• The Inter-Religious Council, a coalition of all major faiths, wants an ad hoc agency created every 10 years to oversee delineation of electoral administrative units.
• The Constitution gives the IEBC the mandate to manage elections and to set and review boundaries.
Religious leaders yesterday made radical proposals to strip the boundaries review function from the IEBC in what they said would diffuse ethnic tensions.
The Inter-Religious Council, a coalition of all major faiths, wants an ad hoc agency created every 10 years to oversee delineation of electoral administrative units.
The clergy says that giving the boundaries exercise to a different agency would be a significant step in ensuring that elections, which normally raise tensions, are better managed.
Many counties and constituencies are dominated by one or more communities, hence, alteration of boundaries would have an impact on voting and voting blocs. Some communities would feel threatened if census results result in different boundaries.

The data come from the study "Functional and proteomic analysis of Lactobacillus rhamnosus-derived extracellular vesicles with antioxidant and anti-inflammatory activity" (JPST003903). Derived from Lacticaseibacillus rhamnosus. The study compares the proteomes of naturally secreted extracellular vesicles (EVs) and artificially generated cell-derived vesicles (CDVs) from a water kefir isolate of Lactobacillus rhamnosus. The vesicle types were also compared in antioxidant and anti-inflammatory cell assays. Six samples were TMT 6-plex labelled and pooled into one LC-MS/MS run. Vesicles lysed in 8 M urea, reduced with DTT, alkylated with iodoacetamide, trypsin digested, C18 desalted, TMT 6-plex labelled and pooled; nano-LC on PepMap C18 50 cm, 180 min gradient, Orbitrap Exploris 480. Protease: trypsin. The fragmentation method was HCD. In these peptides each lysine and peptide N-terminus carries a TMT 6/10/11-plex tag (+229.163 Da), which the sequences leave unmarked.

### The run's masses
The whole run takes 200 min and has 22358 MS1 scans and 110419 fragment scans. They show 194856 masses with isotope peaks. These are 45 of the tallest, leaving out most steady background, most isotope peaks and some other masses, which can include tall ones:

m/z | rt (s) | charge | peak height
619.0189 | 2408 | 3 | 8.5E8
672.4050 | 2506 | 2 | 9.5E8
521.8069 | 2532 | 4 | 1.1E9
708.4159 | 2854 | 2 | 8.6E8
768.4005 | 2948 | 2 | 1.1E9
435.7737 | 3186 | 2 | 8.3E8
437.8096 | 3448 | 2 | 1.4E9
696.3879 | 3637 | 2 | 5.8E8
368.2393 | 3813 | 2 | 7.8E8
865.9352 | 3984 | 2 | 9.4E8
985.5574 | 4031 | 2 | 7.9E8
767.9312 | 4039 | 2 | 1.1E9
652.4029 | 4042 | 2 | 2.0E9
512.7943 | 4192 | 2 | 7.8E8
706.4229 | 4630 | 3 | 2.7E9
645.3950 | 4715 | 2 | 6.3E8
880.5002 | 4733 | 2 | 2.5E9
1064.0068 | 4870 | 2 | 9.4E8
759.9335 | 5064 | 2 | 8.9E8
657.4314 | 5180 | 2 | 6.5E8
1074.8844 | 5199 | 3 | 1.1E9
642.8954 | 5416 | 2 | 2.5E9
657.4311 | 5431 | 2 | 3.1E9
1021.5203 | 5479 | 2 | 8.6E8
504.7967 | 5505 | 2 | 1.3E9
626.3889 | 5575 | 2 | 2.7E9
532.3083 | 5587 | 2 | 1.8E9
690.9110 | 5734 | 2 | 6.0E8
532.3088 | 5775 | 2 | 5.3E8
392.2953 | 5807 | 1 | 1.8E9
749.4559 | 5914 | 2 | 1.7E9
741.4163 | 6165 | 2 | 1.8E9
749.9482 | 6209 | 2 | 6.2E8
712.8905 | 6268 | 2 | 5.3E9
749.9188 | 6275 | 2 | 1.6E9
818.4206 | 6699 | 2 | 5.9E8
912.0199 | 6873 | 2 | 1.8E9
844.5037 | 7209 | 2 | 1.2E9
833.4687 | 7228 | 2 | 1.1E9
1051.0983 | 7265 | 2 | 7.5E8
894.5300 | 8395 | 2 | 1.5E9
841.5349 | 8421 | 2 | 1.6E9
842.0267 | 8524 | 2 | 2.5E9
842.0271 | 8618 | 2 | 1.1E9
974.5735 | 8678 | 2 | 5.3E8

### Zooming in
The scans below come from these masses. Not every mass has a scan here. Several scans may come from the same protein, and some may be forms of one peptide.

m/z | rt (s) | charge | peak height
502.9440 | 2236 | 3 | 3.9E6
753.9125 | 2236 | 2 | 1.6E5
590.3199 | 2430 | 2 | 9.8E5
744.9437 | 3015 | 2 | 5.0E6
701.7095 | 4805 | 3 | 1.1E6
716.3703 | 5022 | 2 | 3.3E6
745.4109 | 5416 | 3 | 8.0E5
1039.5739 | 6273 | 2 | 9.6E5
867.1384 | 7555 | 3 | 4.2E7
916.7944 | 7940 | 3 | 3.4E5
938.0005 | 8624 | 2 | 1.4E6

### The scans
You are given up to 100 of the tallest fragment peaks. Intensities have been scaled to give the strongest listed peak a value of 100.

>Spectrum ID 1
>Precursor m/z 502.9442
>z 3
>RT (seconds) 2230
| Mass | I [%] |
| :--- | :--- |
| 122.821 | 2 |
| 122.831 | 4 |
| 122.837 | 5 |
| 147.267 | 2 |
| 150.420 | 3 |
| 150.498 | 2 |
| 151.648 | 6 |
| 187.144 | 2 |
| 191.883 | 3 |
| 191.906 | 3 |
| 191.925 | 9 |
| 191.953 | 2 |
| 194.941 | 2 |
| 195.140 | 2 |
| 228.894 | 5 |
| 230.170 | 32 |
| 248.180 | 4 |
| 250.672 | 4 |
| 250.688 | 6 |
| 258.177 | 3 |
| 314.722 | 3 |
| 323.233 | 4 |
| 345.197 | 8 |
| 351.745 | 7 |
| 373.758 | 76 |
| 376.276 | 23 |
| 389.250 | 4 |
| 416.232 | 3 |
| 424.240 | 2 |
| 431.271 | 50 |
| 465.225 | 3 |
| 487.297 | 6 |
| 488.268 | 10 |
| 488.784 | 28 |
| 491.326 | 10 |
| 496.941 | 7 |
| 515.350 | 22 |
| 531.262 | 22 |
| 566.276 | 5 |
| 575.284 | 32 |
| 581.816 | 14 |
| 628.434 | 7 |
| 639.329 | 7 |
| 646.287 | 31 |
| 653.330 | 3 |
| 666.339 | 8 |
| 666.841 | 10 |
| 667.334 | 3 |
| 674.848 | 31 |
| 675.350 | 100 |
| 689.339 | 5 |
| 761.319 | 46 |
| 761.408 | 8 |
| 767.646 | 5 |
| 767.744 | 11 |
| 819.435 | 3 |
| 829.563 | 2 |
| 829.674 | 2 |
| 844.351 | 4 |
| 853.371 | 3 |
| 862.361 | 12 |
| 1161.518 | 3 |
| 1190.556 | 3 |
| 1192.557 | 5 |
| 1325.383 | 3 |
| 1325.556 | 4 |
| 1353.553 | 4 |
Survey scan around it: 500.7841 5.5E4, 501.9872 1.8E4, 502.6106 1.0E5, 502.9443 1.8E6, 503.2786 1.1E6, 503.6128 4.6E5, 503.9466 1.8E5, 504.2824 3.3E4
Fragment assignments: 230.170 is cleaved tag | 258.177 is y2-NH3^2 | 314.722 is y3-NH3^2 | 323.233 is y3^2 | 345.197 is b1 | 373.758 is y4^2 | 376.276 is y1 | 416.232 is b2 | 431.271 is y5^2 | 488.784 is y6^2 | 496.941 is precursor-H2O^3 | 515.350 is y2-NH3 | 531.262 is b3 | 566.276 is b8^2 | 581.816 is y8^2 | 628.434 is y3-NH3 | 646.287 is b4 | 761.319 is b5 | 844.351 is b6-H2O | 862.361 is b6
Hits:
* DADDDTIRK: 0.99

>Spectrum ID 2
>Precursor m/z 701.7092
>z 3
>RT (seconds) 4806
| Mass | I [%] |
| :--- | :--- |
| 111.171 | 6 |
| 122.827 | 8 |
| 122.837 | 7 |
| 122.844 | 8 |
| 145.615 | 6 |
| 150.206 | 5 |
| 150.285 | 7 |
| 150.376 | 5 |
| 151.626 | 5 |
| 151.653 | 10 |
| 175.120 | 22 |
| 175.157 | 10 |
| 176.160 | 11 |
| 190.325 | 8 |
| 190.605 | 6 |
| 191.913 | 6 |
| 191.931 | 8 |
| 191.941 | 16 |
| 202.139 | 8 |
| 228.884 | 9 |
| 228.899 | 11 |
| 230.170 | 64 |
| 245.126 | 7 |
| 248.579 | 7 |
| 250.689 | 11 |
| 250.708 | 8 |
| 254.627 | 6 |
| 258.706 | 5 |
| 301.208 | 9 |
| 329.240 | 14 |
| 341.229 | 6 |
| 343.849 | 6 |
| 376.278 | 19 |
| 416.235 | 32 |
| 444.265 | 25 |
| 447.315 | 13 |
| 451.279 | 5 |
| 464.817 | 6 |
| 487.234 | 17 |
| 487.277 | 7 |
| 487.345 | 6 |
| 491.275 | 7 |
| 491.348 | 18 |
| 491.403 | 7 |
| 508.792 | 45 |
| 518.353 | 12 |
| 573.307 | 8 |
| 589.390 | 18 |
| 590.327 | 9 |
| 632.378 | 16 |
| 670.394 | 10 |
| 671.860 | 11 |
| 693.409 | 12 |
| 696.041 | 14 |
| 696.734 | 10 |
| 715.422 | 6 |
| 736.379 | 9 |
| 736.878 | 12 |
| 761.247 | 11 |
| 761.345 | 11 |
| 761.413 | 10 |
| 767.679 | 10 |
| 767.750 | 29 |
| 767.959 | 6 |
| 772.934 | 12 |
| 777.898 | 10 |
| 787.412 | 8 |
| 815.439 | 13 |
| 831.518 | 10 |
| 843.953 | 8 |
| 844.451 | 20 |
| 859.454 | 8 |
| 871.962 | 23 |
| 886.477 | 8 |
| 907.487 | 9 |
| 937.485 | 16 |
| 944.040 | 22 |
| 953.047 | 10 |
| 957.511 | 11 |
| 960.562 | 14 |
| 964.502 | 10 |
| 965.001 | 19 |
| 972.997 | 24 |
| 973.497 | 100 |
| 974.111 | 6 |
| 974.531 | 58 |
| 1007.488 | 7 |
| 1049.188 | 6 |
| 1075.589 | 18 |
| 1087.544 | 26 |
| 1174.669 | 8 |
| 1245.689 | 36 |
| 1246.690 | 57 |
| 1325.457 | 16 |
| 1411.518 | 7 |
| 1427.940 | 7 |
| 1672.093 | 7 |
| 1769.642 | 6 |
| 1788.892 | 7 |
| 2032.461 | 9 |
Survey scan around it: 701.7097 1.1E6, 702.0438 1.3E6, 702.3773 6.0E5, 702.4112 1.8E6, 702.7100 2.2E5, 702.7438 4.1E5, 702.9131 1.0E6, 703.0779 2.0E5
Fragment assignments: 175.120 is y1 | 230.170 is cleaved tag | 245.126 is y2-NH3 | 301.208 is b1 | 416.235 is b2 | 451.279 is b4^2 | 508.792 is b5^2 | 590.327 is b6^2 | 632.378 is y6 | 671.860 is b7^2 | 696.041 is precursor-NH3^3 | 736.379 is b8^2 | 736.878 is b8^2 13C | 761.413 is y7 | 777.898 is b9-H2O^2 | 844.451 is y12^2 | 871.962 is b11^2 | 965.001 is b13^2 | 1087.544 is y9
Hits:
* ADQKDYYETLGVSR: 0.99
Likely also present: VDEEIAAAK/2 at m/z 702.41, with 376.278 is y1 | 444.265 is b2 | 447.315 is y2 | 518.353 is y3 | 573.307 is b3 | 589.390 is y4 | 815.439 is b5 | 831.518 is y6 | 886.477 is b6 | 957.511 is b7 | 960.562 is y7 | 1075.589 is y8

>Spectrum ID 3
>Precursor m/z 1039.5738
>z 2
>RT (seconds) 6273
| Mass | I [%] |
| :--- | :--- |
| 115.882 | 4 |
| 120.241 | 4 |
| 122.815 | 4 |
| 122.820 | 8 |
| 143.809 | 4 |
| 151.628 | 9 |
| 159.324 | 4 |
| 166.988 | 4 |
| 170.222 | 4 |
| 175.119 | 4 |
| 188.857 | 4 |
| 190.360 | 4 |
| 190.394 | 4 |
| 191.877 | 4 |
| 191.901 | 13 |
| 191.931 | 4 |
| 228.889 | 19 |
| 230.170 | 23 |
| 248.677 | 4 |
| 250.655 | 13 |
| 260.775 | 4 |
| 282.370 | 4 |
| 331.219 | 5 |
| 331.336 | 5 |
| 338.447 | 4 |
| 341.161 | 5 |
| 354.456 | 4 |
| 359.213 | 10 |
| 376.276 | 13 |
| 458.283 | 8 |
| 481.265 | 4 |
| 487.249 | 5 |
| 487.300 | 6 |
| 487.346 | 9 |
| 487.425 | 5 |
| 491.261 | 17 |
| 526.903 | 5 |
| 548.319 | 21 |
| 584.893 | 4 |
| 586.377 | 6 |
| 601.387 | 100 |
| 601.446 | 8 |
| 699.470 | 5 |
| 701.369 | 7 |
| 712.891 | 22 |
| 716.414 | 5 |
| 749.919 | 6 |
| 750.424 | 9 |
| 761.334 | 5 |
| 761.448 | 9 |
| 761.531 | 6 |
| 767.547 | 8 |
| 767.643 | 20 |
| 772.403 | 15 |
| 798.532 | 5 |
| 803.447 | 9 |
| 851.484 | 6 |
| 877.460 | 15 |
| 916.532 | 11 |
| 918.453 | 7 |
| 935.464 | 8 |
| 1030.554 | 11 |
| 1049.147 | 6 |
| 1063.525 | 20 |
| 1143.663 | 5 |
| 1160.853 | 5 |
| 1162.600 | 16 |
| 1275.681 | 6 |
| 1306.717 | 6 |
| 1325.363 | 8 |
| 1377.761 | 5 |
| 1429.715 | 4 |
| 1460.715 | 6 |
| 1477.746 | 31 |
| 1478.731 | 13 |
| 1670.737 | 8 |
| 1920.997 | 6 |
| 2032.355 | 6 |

If the boundaries reviewing role is assigned to a different agency, then the Independent Electoral and Boundaries Commission would have time to focus on conducting free, fair and credible polls.
The Inter-Religious Council's proposals were made yesterday to the Constitution Implementation and Oversight Committee of the National Assembly. It is receiving views on the IEBC Act.
To reduce costs, the clergy recommended that the boundaries agency be disbanded immediately after completing its task.
“We are not thinking of a permanent commission. We can have the ad hoc committee conduct the review after the August census and then the body would be disbanded,” the Supkem chairman Yusuf Nzibo said.
The Constitution gives the IEBC the mandate to manage elections and to set and review boundaries.
The last review was in April-June 2012.
Constitutionally, the next review can be undertaken within a minimum of eight years and a maximum of 12 after that — in June 2020 to June 2024.
The upcoming national census would inform the boundaries' review that is expected to be another thorny and emotive issue.
The religious leaders also proposed that the tenure of commissioners be staggered to avert the crisis caused by the difficulty in filling vacancies.
“A staggered tenure would ensure continuity as the commissioners will not leave at the same time as is the case today,” Joseph Mutie, chairman of the Inter-Religious Council, said.